Cryptocurrencies have been on the doldrums since the ‘Crypto Carnage’ of Spring 2021. Over the weekend, a Bahama-based crypto exchange FTX Exchange collapsed. It will probably not be the last one.
Due to the massive financial speculation, induced by the credit (QE) programs of central banks, the crypto market grew into a hub of speculation. During their first global crash in spring 2021, it was rumored that some players had been engaged in speculation with leverage of 100x. That is, by borrowing 100 times the value of the underlying asset (cryptocurrency) and investing it back into the market. I have to admit that I had never heard of anything similar. In standard economic thinking, leverage of 12x was considered extreme. That “rule of thumb” was shattered in the crypto markets.
Now, the situation is a bit similar but different. Leverage used in the crypto market has most likely fallen from the previous extremes, but now the ‘Ponzi schemes’ are starting to reveal themselves in the crypto markets. Some crypto exchanges seem to have used the money invested there to speculate on assets or to other suspicious activities.
To top of it all, the now defunct FTX Exchange released a note on Saturday stating that it had been hacked and hundreds of millions of dollars removed from its accounts. So, the situation with FTX Exchange looks like fraud. It has also been rumored to have dubious connections to the Democratic Party, but that may just be a political gimmick.
I and the company I am running, GnS Economics, have warned about the instability of cryptocurrencies for some years. In a special report published in June 2021, we concluded that:
“While the technology itself is promising and even “revolutionary”, its application alone does not add a tremendous amount of value. Nobody owns blockchain technology and anyone can make a new cryptocurrency, and many have done just that. While artificial scarcity is induced by design for particular cryptocurrencies, there is no limit to the potential number of different cryptocurrencies. As a result, new competing cryptocurrencies are popping up with no end in sight. Which—if any—will survive in the medium or long run?”
When the current carnage in the crypto markets is over, and the dust settles, they are likely to face another existential threat from central banks and governments who want to control money. They may try to regulate the cryptocurrencies that survive the crash to death. Cryptocurrencies have thus, most likely, entered a battle from which only few will survive.
However, I don’t consider the all-but-necessary reshuffling of the cryptocurrency scene as the main foretelling of the current crypto carnage. This is because the collapse of the crypto scene implies that speculation and leverage are being pulled from the financial system, starting from the most-speculative end, i.e., the crypto market.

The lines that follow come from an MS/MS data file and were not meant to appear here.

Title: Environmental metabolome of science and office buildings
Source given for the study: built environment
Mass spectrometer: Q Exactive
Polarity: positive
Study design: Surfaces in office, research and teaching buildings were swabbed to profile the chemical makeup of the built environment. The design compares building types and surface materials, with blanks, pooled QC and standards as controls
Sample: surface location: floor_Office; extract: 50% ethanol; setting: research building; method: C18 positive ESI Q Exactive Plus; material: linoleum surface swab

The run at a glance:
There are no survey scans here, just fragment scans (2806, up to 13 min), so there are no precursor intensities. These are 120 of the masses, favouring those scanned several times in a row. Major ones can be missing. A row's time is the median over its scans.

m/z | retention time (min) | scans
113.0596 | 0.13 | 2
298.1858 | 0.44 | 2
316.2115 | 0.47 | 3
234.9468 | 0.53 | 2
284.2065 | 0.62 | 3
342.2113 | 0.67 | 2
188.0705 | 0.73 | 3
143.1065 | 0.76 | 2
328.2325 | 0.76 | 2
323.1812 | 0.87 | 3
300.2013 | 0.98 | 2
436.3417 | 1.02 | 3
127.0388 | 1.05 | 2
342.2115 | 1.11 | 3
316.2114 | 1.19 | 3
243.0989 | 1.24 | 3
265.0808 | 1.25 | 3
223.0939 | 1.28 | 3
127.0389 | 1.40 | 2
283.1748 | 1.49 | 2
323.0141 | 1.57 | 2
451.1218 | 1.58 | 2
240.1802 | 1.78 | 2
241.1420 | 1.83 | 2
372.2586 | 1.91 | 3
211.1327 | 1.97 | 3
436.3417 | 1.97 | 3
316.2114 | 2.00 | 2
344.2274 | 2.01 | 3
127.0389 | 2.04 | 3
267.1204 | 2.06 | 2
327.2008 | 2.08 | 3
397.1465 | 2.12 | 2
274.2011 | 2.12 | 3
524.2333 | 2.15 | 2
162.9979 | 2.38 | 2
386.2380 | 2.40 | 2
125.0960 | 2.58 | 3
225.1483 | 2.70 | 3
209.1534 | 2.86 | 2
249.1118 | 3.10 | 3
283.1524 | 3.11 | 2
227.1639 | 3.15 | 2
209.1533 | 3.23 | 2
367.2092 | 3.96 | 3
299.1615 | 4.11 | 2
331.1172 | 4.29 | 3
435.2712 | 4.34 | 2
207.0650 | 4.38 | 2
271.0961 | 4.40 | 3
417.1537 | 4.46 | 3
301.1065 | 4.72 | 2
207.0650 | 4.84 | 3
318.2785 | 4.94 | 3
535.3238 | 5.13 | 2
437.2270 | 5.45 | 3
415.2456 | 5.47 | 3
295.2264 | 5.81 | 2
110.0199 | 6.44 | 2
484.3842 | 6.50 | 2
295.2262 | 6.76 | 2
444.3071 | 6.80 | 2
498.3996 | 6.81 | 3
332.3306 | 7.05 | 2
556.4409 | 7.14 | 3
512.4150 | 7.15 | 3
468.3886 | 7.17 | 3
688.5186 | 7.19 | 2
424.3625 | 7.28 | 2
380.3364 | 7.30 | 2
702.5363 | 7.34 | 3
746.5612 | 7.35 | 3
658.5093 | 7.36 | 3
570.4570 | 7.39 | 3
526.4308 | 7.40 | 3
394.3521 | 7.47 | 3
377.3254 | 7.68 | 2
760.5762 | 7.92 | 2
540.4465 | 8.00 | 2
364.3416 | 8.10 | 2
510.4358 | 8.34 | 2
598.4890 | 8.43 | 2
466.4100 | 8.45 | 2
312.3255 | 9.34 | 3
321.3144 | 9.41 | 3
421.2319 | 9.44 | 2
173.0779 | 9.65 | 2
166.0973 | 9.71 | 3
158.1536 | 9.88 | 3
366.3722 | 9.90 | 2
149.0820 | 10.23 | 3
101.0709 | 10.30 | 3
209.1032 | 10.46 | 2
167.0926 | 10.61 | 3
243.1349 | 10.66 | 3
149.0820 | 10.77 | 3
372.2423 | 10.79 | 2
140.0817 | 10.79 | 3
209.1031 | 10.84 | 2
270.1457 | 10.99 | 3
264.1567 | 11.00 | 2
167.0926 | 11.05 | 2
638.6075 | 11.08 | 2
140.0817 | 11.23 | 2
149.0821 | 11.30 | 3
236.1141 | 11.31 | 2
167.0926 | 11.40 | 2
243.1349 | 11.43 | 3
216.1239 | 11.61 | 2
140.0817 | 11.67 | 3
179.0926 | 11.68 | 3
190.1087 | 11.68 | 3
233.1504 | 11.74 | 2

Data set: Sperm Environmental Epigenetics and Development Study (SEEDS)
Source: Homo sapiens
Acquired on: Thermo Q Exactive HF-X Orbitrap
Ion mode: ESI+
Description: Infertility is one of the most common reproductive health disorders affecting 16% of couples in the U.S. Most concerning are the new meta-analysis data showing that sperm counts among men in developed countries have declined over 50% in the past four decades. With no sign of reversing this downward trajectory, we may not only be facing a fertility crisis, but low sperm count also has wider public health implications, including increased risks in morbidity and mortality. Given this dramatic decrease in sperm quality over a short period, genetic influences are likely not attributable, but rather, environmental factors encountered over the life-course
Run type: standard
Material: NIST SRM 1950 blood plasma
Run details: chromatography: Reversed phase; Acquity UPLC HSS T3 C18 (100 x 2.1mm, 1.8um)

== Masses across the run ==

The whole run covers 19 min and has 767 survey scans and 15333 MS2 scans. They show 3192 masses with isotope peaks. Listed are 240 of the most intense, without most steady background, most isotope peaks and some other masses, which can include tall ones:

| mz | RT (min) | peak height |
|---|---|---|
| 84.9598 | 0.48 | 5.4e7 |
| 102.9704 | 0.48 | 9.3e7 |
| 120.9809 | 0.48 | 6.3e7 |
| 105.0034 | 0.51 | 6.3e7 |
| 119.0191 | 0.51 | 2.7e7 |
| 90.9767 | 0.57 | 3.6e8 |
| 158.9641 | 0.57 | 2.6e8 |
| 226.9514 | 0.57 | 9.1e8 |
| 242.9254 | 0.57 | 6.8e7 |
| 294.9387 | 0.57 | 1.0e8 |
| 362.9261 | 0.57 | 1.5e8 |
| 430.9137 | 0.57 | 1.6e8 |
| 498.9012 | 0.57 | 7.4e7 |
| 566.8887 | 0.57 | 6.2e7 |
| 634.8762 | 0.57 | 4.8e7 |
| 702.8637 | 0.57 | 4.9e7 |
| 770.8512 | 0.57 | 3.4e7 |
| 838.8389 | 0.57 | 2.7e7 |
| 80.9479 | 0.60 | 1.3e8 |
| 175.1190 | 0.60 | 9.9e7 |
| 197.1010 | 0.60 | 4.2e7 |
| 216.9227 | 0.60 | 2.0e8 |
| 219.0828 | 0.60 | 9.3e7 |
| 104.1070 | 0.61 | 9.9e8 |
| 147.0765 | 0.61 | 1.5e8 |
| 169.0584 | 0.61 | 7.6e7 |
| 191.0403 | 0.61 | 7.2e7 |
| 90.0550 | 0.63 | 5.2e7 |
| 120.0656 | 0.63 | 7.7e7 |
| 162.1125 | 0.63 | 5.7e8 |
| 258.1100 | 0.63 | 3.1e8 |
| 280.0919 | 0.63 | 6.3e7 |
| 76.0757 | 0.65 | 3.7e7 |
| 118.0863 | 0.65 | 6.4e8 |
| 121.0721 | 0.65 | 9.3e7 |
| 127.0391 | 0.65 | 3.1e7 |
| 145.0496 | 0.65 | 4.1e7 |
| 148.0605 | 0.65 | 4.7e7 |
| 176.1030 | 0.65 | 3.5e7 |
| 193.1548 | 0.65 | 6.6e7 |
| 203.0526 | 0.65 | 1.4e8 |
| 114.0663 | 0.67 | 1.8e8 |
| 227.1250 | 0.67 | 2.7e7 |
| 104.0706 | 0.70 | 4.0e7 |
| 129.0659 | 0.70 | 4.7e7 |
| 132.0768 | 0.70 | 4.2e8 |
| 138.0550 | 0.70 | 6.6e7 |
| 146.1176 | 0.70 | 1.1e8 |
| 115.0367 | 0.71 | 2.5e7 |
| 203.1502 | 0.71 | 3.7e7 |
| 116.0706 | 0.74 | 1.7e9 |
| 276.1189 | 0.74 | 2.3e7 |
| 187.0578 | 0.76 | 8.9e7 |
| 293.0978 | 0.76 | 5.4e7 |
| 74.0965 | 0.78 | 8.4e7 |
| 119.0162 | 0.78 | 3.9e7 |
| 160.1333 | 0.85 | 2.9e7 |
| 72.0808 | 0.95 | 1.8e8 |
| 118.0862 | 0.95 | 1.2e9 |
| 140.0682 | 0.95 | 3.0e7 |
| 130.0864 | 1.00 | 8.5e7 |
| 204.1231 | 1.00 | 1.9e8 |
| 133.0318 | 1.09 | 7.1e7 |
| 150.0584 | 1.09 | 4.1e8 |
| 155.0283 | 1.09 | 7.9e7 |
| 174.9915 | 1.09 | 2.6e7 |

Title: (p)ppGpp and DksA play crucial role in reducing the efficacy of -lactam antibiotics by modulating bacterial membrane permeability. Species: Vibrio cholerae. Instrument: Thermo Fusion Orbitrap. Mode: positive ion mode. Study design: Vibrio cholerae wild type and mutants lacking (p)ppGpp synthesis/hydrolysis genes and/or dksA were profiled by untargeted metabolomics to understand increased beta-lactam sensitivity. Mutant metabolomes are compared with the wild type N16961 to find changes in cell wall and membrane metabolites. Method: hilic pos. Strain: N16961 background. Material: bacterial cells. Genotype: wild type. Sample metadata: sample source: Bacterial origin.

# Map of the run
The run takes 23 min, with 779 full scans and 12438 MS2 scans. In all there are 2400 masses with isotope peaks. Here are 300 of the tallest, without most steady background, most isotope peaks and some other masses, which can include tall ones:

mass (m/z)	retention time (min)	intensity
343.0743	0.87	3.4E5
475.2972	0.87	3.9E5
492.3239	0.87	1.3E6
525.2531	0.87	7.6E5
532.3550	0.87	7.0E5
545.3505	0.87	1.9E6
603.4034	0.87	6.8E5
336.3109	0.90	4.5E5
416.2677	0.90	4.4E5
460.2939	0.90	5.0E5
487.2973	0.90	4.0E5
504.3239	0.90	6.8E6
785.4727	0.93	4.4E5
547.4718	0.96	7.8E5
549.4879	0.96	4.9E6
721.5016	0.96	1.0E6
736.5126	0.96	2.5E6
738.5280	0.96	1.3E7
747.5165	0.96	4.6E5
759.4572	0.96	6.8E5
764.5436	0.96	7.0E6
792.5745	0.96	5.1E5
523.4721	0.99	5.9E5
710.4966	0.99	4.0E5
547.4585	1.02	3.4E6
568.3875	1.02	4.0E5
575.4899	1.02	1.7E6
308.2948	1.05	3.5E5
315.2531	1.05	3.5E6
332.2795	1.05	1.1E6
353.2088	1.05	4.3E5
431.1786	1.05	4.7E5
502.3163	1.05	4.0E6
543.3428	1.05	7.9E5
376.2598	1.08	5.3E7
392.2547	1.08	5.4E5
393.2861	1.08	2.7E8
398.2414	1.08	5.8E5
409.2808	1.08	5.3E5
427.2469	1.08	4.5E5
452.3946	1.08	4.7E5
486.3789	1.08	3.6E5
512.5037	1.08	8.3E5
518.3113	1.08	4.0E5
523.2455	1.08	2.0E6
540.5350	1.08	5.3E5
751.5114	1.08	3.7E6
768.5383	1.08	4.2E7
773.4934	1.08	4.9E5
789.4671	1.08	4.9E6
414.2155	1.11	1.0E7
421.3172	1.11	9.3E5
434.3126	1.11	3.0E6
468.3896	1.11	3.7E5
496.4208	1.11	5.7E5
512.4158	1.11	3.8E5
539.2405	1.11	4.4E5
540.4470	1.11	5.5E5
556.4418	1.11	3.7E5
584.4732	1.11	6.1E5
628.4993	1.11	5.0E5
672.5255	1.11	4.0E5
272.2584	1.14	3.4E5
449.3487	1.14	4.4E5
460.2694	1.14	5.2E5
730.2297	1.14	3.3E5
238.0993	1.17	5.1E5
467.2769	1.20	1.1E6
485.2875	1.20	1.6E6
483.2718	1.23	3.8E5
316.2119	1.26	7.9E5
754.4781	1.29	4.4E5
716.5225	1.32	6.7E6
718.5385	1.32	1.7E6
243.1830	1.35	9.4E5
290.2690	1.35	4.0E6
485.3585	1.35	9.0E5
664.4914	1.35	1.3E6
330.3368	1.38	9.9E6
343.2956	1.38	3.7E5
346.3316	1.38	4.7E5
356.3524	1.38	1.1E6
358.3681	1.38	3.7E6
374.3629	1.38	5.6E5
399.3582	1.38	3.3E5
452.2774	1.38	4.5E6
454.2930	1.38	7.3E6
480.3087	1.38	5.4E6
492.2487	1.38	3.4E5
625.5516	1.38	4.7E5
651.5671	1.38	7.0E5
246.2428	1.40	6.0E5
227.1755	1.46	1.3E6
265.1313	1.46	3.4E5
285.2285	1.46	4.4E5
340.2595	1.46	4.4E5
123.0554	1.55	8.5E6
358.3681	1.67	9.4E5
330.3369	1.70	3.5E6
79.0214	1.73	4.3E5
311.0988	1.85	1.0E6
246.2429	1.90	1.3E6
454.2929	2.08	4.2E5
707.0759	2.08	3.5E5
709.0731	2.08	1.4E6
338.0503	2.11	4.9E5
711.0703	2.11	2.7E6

There are three reasons for this: monetary tightening by the central banks, approaching recession, and the coming winter in Europe.
The last time central banks tried to diminish their global balance sheet, first asset and credit markets nearly crashed (in the turn of 2018/2019), and then the repurchase or repo markets imploded (September 2019). This event ended the global quantitative tightening. Now the central banks are trying to diminish their balance sheets from a much higher level. I wish them the best of luck, but I fear the worst.
I have been warning about the approaching recession for months. The European Commission now expects the Eurozone to fall into recession by the year-end, and it appears recession is also finally reaching the United States. Recently, FedEx, the global logistic giant, announced it would start furloughing the workforce due to “current business conditions impacting volumes.” There probably cannot be a clearer sign of impending recession that a logistics company announcing workforce diminution during the main holiday season of the year.
According to the forecasts, winter will arrive in Europe (it has been long overdue) this week. It will most likely lead to another spike in energy prices and, in the worst case, to rolling blackouts or even energy lockdowns down the line. An energy crisis is likely (it has already) hit the industrial mainland of Europe, Germany, hard and it will continue to reverberate across our continent.
It is questionable will the financial sector be able to handle yet another series of shocks just three months apart. My fear is that the hit may start the next stage of the economic collapse that began already in 2020.
The fact is that the global financial sector is in dire straits, which is visible when one analyzes the sources of global liquidity (credit). I will return to these issues in more detail in my following posts.
In the meantime, I am urging everyone to continue preparing for the winter, which may be the darkest we have seen for a very long time.